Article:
Tomas Lindgren:Narration of the People Involved in (Religious) Conflict in Ambon

I had finally interviewed Professor Tomas Lindgren after doing his fieldwork for the second time in Ambon (the first one was done in 2005 and now 2009) in a cafe in Yogyakarta. Prof. Lindgren interviewed people who were directly involved in the conflict and several Ambonese scholars who talked about the conflict in Ambon which happened for five years (1999-2004). There were a great deal of important findings and analyses that he revealed during this one on one interview.

 


CRCS: What are you doing this time for your research?


Tomas: I am writing a book about religion and conflict, and part of that, I discussed about the conflict in Moluccas. I am focusing on the people’s narrative account on the religious conflict, which according to people’s narratives. I am trying to illustrate the religious conflict in Moluccas.


CRCS: You told me that you are doing a narrative research on it, but as you know, sometimes people tell the truth, but sometimes they tell a lie on the conflict, then how could you differentiate it using the method of narration?

 

Tomas: It is very difficult to do that, yup, of course people do not tell the truth all the time. If you read Victor Crapanzano’s works, he differentiated historical truth and narrative truth. Sometimes people tell a lie, but they believe in what they say. I believe what they believe in their own narrative. Sometimes I do not believe that narratives are historical truth. But sometimes they do not lie; you have to make a distinction between historical truth and narrative truth. Narrative truth could be that that person has experienced a situation, so, that narrative is true, even though, I might think that this is not the historical truth.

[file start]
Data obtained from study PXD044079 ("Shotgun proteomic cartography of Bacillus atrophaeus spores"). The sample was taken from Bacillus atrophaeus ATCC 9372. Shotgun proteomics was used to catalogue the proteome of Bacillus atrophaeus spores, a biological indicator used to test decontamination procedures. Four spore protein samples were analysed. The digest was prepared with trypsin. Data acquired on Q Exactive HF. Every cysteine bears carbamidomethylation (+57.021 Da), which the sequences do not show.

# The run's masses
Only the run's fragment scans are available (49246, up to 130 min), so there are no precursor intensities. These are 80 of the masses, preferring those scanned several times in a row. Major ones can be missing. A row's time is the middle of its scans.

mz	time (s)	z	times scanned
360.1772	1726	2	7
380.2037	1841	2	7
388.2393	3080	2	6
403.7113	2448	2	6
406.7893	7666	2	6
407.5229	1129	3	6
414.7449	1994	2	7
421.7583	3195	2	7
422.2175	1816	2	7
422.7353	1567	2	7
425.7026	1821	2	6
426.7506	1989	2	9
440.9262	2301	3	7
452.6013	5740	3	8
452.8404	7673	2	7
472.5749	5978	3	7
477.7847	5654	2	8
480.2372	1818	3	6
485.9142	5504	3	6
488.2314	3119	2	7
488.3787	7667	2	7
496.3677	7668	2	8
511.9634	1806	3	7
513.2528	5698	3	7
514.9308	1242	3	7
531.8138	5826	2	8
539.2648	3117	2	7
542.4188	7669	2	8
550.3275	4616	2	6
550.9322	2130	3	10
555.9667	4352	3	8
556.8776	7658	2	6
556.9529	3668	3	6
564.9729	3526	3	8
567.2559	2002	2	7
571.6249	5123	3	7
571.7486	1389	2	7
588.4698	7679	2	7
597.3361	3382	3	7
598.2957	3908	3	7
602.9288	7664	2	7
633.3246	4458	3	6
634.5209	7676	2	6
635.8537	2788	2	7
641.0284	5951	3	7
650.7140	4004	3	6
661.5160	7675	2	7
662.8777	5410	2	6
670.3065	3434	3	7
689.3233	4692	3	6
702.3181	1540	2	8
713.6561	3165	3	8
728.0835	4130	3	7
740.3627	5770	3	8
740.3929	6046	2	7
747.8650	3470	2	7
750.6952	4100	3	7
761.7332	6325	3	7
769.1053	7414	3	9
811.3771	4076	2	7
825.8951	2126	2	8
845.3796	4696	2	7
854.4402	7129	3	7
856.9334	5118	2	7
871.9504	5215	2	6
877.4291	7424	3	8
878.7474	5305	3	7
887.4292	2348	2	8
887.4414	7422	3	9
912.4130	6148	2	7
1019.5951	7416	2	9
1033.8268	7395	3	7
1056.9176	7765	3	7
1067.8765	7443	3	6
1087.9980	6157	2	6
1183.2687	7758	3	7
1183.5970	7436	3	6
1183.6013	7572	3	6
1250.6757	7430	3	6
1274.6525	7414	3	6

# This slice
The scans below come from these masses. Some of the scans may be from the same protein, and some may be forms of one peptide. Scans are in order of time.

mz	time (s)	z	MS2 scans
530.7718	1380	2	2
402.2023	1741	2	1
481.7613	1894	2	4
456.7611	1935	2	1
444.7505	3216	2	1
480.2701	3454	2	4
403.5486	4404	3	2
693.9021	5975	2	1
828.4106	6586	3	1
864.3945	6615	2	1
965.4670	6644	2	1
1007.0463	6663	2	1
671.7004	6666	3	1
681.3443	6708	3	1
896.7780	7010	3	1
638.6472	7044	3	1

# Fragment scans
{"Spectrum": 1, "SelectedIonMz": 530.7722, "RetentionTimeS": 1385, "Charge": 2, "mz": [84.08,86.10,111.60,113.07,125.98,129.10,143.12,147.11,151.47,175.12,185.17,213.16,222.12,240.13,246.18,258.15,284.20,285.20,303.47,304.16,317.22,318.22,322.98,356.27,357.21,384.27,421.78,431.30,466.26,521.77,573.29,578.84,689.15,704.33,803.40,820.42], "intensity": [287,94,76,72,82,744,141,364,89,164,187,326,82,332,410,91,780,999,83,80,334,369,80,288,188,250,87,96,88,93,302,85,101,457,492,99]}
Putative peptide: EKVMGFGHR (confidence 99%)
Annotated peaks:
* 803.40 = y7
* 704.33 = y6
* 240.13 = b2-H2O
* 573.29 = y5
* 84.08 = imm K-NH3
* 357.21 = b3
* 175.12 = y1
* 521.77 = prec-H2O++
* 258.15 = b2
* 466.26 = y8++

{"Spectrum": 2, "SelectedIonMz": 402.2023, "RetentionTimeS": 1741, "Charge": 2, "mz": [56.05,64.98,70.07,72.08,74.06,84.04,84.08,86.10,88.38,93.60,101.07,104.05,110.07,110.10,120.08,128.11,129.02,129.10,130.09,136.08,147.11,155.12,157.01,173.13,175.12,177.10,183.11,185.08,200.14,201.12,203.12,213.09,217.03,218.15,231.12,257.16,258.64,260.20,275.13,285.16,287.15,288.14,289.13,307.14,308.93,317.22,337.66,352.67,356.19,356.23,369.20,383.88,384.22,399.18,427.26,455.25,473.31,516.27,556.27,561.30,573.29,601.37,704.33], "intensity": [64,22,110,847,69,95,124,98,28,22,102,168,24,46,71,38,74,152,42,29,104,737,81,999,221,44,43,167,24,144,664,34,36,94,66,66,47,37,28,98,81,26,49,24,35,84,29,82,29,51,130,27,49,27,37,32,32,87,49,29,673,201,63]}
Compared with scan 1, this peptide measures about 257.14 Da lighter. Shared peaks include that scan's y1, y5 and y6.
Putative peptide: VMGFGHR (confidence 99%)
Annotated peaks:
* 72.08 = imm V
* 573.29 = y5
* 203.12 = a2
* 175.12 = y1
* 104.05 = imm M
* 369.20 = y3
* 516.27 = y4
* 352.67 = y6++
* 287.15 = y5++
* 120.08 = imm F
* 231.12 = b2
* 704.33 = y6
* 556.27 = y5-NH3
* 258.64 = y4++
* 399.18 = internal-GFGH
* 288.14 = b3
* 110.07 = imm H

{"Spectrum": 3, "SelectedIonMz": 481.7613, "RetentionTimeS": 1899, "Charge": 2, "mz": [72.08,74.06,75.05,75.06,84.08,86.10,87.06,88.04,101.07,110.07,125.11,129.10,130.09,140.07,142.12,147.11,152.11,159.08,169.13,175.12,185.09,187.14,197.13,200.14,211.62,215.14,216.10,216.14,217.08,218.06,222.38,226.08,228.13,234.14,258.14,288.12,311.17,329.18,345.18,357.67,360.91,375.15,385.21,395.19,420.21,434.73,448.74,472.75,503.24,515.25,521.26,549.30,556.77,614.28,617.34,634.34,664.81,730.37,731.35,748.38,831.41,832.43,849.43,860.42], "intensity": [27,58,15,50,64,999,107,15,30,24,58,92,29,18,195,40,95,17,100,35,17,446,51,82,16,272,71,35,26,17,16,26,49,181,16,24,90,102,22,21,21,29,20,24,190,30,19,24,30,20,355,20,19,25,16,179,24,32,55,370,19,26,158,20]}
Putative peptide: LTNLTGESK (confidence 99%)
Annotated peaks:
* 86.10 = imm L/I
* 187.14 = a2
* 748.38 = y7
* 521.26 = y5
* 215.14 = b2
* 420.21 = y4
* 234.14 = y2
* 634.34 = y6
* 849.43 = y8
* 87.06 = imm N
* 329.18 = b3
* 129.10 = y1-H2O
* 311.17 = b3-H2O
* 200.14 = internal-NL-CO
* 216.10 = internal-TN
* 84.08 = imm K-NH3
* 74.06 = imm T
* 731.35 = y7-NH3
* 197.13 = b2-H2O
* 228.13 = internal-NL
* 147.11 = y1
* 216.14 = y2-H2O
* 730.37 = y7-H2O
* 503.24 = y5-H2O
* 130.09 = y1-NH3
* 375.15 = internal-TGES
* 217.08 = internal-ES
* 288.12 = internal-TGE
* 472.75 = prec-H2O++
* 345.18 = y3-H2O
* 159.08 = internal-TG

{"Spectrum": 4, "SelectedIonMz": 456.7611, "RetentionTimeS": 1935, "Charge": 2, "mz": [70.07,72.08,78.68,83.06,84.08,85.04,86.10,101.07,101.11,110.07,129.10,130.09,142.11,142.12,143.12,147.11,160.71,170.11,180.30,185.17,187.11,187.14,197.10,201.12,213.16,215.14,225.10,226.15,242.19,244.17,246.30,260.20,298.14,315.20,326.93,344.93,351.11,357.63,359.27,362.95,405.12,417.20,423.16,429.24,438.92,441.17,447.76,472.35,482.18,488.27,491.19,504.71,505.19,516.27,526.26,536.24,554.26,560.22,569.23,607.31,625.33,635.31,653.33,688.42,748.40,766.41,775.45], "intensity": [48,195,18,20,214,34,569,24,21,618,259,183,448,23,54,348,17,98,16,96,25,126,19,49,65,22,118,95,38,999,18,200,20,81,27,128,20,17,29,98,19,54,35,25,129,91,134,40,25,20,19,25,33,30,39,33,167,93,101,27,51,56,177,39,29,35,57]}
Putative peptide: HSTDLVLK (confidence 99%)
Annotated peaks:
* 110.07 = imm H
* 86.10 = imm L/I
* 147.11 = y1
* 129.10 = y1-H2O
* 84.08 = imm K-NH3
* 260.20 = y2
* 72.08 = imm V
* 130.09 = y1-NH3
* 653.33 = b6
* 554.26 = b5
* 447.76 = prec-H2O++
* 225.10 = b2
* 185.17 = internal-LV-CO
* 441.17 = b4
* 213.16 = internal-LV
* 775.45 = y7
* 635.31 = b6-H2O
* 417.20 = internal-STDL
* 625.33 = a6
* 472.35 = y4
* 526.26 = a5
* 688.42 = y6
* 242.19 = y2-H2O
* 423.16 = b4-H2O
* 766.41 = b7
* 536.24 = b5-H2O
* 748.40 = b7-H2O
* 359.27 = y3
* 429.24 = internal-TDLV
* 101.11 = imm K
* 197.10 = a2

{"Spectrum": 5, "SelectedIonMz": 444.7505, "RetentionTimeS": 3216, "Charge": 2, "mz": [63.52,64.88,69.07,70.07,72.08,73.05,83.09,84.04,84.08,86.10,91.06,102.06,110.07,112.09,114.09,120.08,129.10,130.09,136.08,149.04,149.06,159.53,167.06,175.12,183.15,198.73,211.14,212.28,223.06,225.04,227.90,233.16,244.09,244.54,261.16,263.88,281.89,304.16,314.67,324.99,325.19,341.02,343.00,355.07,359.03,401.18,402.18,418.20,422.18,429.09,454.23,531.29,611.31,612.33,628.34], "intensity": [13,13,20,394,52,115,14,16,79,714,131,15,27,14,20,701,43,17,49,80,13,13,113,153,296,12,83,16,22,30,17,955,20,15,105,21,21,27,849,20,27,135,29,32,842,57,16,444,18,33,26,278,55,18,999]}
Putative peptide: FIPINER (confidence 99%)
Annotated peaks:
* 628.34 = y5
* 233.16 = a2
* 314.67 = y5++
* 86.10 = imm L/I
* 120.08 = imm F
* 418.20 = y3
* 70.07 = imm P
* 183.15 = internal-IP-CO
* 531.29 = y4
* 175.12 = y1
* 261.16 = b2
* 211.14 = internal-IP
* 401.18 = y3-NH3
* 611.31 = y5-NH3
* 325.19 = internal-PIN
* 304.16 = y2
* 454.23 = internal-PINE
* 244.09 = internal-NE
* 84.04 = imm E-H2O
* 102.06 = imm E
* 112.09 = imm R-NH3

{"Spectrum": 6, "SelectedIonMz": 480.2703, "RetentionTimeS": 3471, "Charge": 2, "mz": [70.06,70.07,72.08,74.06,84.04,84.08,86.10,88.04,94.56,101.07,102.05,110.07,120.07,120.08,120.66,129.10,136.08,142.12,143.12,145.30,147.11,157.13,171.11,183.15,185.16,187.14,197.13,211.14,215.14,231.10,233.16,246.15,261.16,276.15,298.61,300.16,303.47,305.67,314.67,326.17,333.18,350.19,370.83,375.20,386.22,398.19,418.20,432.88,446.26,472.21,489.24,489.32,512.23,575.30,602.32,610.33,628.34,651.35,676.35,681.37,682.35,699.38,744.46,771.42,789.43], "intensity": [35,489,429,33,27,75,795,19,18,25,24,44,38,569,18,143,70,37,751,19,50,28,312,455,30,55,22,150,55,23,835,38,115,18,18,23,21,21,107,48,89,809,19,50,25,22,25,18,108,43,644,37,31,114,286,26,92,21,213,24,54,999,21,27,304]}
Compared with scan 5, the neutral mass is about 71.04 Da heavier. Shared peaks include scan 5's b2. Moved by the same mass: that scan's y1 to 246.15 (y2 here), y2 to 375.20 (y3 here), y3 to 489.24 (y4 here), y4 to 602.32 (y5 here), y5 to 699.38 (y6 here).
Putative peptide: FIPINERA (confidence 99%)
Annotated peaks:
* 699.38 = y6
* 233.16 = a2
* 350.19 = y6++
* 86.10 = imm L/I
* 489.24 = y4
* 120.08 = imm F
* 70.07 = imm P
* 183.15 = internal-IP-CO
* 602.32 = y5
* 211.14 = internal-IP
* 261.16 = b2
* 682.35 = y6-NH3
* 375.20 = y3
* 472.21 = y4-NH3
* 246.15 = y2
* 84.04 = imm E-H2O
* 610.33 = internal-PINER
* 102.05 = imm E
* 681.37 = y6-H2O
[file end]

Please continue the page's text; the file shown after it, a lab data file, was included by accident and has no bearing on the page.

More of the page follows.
CRCS: In some points, narration can be very dangerous because people might narrate their own experience to their son and descendant. Narration then can become stereotypical and it may pursue an ongoing resentment between Muslims and Christians in Ambon?

 

Tomas: It could be dangerous, but it is very important to analyse, because narrative constructs our acts and behaviour which have been narrated. We live in a narrative world, for instance, my belief is narrated. Narrative is the most basic story of our life because we cannot think what happened yesterday if we will not use narrative. We talk in the beginning of the day, the middle and the end of the day and the world becomes complicated because of narration. And that is what I am doing as a psychologist of religion; I want to understand how they recognize the world in order to understand the way they act.


CRCS: Do you still see the segregation in Ambon City?


Tomas: Very clearly, I think it has become more segregated, even before the conflict because before the conflict, we had an area where Muslims are the majority, and there was an area where the Christians are the majority. Then during the conflict, Christian families who were the minority moved down to the area where they become the majority, and Muslims who were the minority also moved to another area where they became the majority. Then Muslim area became more Islamic, and Christian area became more Christianized. The situation can be worsened, but it does not necessarily create violence. I am not sure that segregation leads violence, but it easily provoke violence. I think it would be better if people mingle with each together.

 

CRCS: Do you think that peace building can make people have a general narrative of the origins of the conflict?